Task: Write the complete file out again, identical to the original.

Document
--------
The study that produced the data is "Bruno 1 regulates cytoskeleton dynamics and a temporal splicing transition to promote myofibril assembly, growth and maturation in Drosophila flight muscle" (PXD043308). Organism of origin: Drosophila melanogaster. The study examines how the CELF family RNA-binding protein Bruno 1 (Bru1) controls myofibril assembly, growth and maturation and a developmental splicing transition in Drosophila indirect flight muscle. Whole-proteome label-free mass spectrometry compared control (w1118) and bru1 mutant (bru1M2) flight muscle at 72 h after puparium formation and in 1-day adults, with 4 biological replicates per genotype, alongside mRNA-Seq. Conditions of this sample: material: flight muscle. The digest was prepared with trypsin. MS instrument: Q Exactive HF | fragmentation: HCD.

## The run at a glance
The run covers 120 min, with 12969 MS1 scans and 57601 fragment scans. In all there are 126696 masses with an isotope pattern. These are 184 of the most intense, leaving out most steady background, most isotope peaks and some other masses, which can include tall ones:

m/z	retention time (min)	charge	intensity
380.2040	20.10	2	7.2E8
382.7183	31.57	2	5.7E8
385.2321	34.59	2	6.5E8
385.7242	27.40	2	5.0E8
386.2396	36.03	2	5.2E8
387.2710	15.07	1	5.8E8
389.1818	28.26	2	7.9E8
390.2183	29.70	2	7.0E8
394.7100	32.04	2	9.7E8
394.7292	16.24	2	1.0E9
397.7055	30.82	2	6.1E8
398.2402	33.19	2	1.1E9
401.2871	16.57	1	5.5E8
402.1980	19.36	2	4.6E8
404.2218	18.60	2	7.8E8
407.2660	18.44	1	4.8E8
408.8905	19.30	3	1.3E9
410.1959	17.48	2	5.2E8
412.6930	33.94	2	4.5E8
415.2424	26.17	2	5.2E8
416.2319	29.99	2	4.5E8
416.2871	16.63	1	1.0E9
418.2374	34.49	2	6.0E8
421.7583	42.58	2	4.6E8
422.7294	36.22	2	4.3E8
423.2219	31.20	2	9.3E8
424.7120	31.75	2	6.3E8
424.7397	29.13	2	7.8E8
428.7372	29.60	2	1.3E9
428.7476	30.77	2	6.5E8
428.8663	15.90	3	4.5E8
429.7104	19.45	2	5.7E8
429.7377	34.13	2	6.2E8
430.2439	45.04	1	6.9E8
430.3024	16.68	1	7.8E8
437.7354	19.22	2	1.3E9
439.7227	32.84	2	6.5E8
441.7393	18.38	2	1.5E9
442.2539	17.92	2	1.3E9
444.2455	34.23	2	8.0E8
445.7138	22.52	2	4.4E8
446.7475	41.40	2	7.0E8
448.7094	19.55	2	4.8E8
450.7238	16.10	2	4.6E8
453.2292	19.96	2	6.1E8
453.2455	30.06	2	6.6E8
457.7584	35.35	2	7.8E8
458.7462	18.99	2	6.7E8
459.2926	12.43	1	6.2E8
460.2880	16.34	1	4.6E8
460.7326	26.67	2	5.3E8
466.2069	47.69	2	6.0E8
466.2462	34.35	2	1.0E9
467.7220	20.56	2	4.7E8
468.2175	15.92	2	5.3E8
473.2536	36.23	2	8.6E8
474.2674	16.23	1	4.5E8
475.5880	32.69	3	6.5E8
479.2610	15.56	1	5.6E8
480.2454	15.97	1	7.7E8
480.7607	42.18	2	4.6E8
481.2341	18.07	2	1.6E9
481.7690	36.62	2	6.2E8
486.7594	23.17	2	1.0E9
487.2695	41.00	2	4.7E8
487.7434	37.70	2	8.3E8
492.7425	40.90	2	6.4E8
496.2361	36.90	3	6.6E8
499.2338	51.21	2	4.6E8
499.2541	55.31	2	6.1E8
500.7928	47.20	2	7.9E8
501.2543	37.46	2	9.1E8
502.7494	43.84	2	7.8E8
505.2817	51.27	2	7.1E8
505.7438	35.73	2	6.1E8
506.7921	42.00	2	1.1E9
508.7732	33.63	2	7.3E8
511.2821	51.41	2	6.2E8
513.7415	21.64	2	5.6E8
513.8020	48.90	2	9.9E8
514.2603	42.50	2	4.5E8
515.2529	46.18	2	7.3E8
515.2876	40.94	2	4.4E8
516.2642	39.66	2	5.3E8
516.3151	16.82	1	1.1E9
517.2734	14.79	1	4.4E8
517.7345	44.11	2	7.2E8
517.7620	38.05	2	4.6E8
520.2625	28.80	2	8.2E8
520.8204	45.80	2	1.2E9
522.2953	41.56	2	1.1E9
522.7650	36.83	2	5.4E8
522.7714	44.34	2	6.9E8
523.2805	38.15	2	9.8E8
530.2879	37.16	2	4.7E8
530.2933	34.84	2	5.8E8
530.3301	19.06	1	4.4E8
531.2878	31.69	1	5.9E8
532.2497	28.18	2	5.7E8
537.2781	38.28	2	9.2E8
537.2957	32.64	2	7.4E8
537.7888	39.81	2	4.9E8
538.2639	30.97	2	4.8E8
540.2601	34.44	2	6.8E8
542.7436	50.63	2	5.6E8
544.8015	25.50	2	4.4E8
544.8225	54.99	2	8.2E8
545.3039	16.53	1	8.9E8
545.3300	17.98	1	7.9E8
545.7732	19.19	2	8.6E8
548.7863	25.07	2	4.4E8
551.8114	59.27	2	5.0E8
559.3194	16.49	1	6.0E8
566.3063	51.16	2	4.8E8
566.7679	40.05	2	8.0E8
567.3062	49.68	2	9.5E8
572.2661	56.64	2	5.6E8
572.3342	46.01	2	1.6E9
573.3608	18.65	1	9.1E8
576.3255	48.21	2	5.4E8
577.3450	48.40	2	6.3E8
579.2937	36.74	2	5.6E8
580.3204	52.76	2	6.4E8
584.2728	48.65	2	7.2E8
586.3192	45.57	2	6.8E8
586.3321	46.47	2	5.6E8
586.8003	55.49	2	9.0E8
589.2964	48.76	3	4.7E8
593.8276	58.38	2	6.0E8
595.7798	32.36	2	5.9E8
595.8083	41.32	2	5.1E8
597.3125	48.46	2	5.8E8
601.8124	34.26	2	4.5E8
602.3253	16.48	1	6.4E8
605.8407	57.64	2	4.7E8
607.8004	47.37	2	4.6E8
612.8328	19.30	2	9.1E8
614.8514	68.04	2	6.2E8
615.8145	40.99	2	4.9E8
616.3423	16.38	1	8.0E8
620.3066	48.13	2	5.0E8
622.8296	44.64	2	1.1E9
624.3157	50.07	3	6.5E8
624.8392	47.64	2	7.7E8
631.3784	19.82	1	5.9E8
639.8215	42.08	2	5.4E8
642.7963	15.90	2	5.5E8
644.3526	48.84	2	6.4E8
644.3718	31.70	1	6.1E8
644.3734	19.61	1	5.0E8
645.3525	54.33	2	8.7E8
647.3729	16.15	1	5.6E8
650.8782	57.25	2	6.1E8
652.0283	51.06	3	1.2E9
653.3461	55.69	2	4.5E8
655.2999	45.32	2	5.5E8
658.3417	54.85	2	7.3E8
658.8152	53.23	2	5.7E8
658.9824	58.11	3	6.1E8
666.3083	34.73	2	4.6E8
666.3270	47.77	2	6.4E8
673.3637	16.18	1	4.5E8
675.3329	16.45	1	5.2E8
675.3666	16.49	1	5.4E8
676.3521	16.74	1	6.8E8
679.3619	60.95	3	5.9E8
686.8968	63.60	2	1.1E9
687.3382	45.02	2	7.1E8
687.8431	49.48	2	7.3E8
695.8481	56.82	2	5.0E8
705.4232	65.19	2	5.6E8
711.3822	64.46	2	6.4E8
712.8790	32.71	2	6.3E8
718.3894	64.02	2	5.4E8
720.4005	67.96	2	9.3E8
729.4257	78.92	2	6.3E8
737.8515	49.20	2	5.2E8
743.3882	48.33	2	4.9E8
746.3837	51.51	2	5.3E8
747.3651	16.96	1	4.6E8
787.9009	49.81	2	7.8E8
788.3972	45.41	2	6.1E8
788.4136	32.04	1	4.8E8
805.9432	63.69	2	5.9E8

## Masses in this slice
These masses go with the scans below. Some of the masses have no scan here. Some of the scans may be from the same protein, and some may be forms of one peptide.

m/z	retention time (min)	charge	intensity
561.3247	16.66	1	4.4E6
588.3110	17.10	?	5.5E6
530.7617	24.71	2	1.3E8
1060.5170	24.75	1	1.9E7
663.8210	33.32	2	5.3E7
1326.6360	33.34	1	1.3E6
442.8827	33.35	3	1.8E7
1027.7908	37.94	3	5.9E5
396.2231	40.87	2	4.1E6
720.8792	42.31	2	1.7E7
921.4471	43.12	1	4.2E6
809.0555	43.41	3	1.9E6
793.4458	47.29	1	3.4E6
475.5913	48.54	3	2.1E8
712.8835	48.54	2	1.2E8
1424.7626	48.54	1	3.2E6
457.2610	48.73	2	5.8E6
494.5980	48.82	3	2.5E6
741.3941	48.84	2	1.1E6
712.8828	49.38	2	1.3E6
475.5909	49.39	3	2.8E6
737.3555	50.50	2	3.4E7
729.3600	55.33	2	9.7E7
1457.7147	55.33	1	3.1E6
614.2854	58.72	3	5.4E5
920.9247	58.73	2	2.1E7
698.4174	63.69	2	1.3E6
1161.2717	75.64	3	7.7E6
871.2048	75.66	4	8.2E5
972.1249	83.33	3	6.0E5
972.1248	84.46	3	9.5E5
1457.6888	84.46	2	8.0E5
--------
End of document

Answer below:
The study that produced the data is "Bruno 1 regulates cytoskeleton dynamics and a temporal splicing transition to promote myofibril assembly, growth and maturation in Drosophila flight muscle" (PXD043308). Organism of origin: Drosophila melanogaster. The study examines how the CELF family RNA-binding protein Bruno 1 (Bru1) controls myofibril assembly, growth and maturation and a developmental splicing transition in Drosophila indirect flight muscle. Whole-proteome label-free mass spectrometry compared control (w1118) and bru1 mutant (bru1M2) flight muscle at 72 h after puparium formation and in 1-day adults, with 4 biological replicates per genotype, alongside mRNA-Seq. Conditions of this sample: material: flight muscle. The digest was prepared with trypsin. MS instrument: Q Exactive HF | fragmentation: HCD.

## The run at a glance
The run covers 120 min, with 12969 MS1 scans and 57601 fragment scans. In all there are 126696 masses with an isotope pattern. These are 184 of the most intense, leaving out most steady background, most isotope peaks and some other masses, which can include tall ones:

m/z	retention time (min)	charge	intensity
380.2040	20.10	2	7.2E8
382.7183	31.57	2	5.7E8
385.2321	34.59	2	6.5E8
385.7242	27.40	2	5.0E8
386.2396	36.03	2	5.2E8
387.2710	15.07	1	5.8E8
389.1818	28.26	2	7.9E8
390.2183	29.70	2	7.0E8
394.7100	32.04	2	9.7E8
394.7292	16.24	2	1.0E9
397.7055	30.82	2	6.1E8
398.2402	33.19	2	1.1E9
401.2871	16.57	1	5.5E8
402.1980	19.36	2	4.6E8
404.2218	18.60	2	7.8E8
407.2660	18.44	1	4.8E8
408.8905	19.30	3	1.3E9
410.1959	17.48	2	5.2E8
412.6930	33.94	2	4.5E8
415.2424	26.17	2	5.2E8
416.2319	29.99	2	4.5E8
416.2871	16.63	1	1.0E9
418.2374	34.49	2	6.0E8
421.7583	42.58	2	4.6E8
422.7294	36.22	2	4.3E8
423.2219	31.20	2	9.3E8
424.7120	31.75	2	6.3E8
424.7397	29.13	2	7.8E8
428.7372	29.60	2	1.3E9
428.7476	30.77	2	6.5E8
428.8663	15.90	3	4.5E8
429.7104	19.45	2	5.7E8
429.7377	34.13	2	6.2E8
430.2439	45.04	1	6.9E8
430.3024	16.68	1	7.8E8
437.7354	19.22	2	1.3E9
439.7227	32.84	2	6.5E8
441.7393	18.38	2	1.5E9
442.2539	17.92	2	1.3E9
444.2455	34.23	2	8.0E8
445.7138	22.52	2	4.4E8
446.7475	41.40	2	7.0E8
448.7094	19.55	2	4.8E8
450.7238	16.10	2	4.6E8
453.2292	19.96	2	6.1E8
453.2455	30.06	2	6.6E8
457.7584	35.35	2	7.8E8
458.7462	18.99	2	6.7E8
459.2926	12.43	1	6.2E8
460.2880	16.34	1	4.6E8
460.7326	26.67	2	5.3E8
466.2069	47.69	2	6.0E8
466.2462	34.35	2	1.0E9
467.7220	20.56	2	4.7E8
468.2175	15.92	2	5.3E8
473.2536	36.23	2	8.6E8
474.2674	16.23	1	4.5E8
475.5880	32.69	3	6.5E8
479.2610	15.56	1	5.6E8
480.2454	15.97	1	7.7E8
480.7607	42.18	2	4.6E8
481.2341	18.07	2	1.6E9
481.7690	36.62	2	6.2E8
486.7594	23.17	2	1.0E9
487.2695	41.00	2	4.7E8
487.7434	37.70	2	8.3E8
492.7425	40.90	2	6.4E8
496.2361	36.90	3	6.6E8
499.2338	51.21	2	4.6E8
499.2541	55.31	2	6.1E8
500.7928	47.20	2	7.9E8
501.2543	37.46	2	9.1E8
502.7494	43.84	2	7.8E8
505.2817	51.27	2	7.1E8
505.7438	35.73	2	6.1E8
506.7921	42.00	2	1.1E9
508.7732	33.63	2	7.3E8
511.2821	51.41	2	6.2E8
513.7415	21.64	2	5.6E8
513.8020	48.90	2	9.9E8
514.2603	42.50	2	4.5E8
515.2529	46.18	2	7.3E8
515.2876	40.94	2	4.4E8
516.2642	39.66	2	5.3E8
516.3151	16.82	1	1.1E9
517.2734	14.79	1	4.4E8
517.7345	44.11	2	7.2E8
517.7620	38.05	2	4.6E8
520.2625	28.80	2	8.2E8
520.8204	45.80	2	1.2E9
522.2953	41.56	2	1.1E9
522.7650	36.83	2	5.4E8
522.7714	44.34	2	6.9E8
523.2805	38.15	2	9.8E8
530.2879	37.16	2	4.7E8
530.2933	34.84	2	5.8E8
530.3301	19.06	1	4.4E8
531.2878	31.69	1	5.9E8
532.2497	28.18	2	5.7E8
537.2781	38.28	2	9.2E8
537.2957	32.64	2	7.4E8
537.7888	39.81	2	4.9E8
538.2639	30.97	2	4.8E8
540.2601	34.44	2	6.8E8
542.7436	50.63	2	5.6E8
544.8015	25.50	2	4.4E8
544.8225	54.99	2	8.2E8
545.3039	16.53	1	8.9E8
545.3300	17.98	1	7.9E8
545.7732	19.19	2	8.6E8
548.7863	25.07	2	4.4E8
551.8114	59.27	2	5.0E8
559.3194	16.49	1	6.0E8
566.3063	51.16	2	4.8E8
566.7679	40.05	2	8.0E8
567.3062	49.68	2	9.5E8
572.2661	56.64	2	5.6E8
572.3342	46.01	2	1.6E9
573.3608	18.65	1	9.1E8
576.3255	48.21	2	5.4E8
577.3450	48.40	2	6.3E8
579.2937	36.74	2	5.6E8
580.3204	52.76	2	6.4E8
584.2728	48.65	2	7.2E8
586.3192	45.57	2	6.8E8
586.3321	46.47	2	5.6E8
586.8003	55.49	2	9.0E8
589.2964	48.76	3	4.7E8
593.8276	58.38	2	6.0E8
595.7798	32.36	2	5.9E8
595.8083	41.32	2	5.1E8
597.3125	48.46	2	5.8E8
601.8124	34.26	2	4.5E8
602.3253	16.48	1	6.4E8
605.8407	57.64	2	4.7E8
607.8004	47.37	2	4.6E8
612.8328	19.30	2	9.1E8
614.8514	68.04	2	6.2E8
615.8145	40.99	2	4.9E8
616.3423	16.38	1	8.0E8
620.3066	48.13	2	5.0E8
622.8296	44.64	2	1.1E9
624.3157	50.07	3	6.5E8
624.8392	47.64	2	7.7E8
631.3784	19.82	1	5.9E8
639.8215	42.08	2	5.4E8
642.7963	15.90	2	5.5E8
644.3526	48.84	2	6.4E8
644.3718	31.70	1	6.1E8
644.3734	19.61	1	5.0E8
645.3525	54.33	2	8.7E8
647.3729	16.15	1	5.6E8
650.8782	57.25	2	6.1E8
652.0283	51.06	3	1.2E9
653.3461	55.69	2	4.5E8
655.2999	45.32	2	5.5E8
658.3417	54.85	2	7.3E8
658.8152	53.23	2	5.7E8
658.9824	58.11	3	6.1E8
666.3083	34.73	2	4.6E8
666.3270	47.77	2	6.4E8
673.3637	16.18	1	4.5E8
675.3329	16.45	1	5.2E8
675.3666	16.49	1	5.4E8
676.3521	16.74	1	6.8E8
679.3619	60.95	3	5.9E8
686.8968	63.60	2	1.1E9
687.3382	45.02	2	7.1E8
687.8431	49.48	2	7.3E8
695.8481	56.82	2	5.0E8
705.4232	65.19	2	5.6E8
711.3822	64.46	2	6.4E8
712.8790	32.71	2	6.3E8
718.3894	64.02	2	5.4E8
720.4005	67.96	2	9.3E8
729.4257	78.92	2	6.3E8
737.8515	49.20	2	5.2E8
743.3882	48.33	2	4.9E8
746.3837	51.51	2	5.3E8
747.3651	16.96	1	4.6E8
787.9009	49.81	2	7.8E8
788.3972	45.41	2	6.1E8
788.4136	32.04	1	4.8E8
805.9432	63.69	2	5.9E8

## Masses in this slice
These masses go with the scans below. Some of the masses have no scan here. Some of the scans may be from the same protein, and some may be forms of one peptide.

m/z	retention time (min)	charge	intensity
561.3247	16.66	1	4.4E6
588.3110	17.10	?	5.5E6
530.7617	24.71	2	1.3E8
1060.5170	24.75	1	1.9E7
663.8210	33.32	2	5.3E7
1326.6360	33.34	1	1.3E6
442.8827	33.35	3	1.8E7
1027.7908	37.94	3	5.9E5
396.2231	40.87	2	4.1E6
720.8792	42.31	2	1.7E7
921.4471	43.12	1	4.2E6
809.0555	43.41	3	1.9E6
793.4458	47.29	1	3.4E6
475.5913	48.54	3	2.1E8
712.8835	48.54	2	1.2E8
1424.7626	48.54	1	3.2E6
457.2610	48.73	2	5.8E6
494.5980	48.82	3	2.5E6
741.3941	48.84	2	1.1E6
712.8828	49.38	2	1.3E6
475.5909	49.39	3	2.8E6
737.3555	50.50	2	3.4E7
729.3600	55.33	2	9.7E7
1457.7147	55.33	1	3.1E6
614.2854	58.72	3	5.4E5
920.9247	58.73	2	2.1E7
698.4174	63.69	2	1.3E6
1161.2717	75.64	3	7.7E6
871.2048	75.66	4	8.2E5
972.1249	83.33	3	6.0E5
972.1248	84.46	3	9.5E5
1457.6888	84.46	2	8.0E5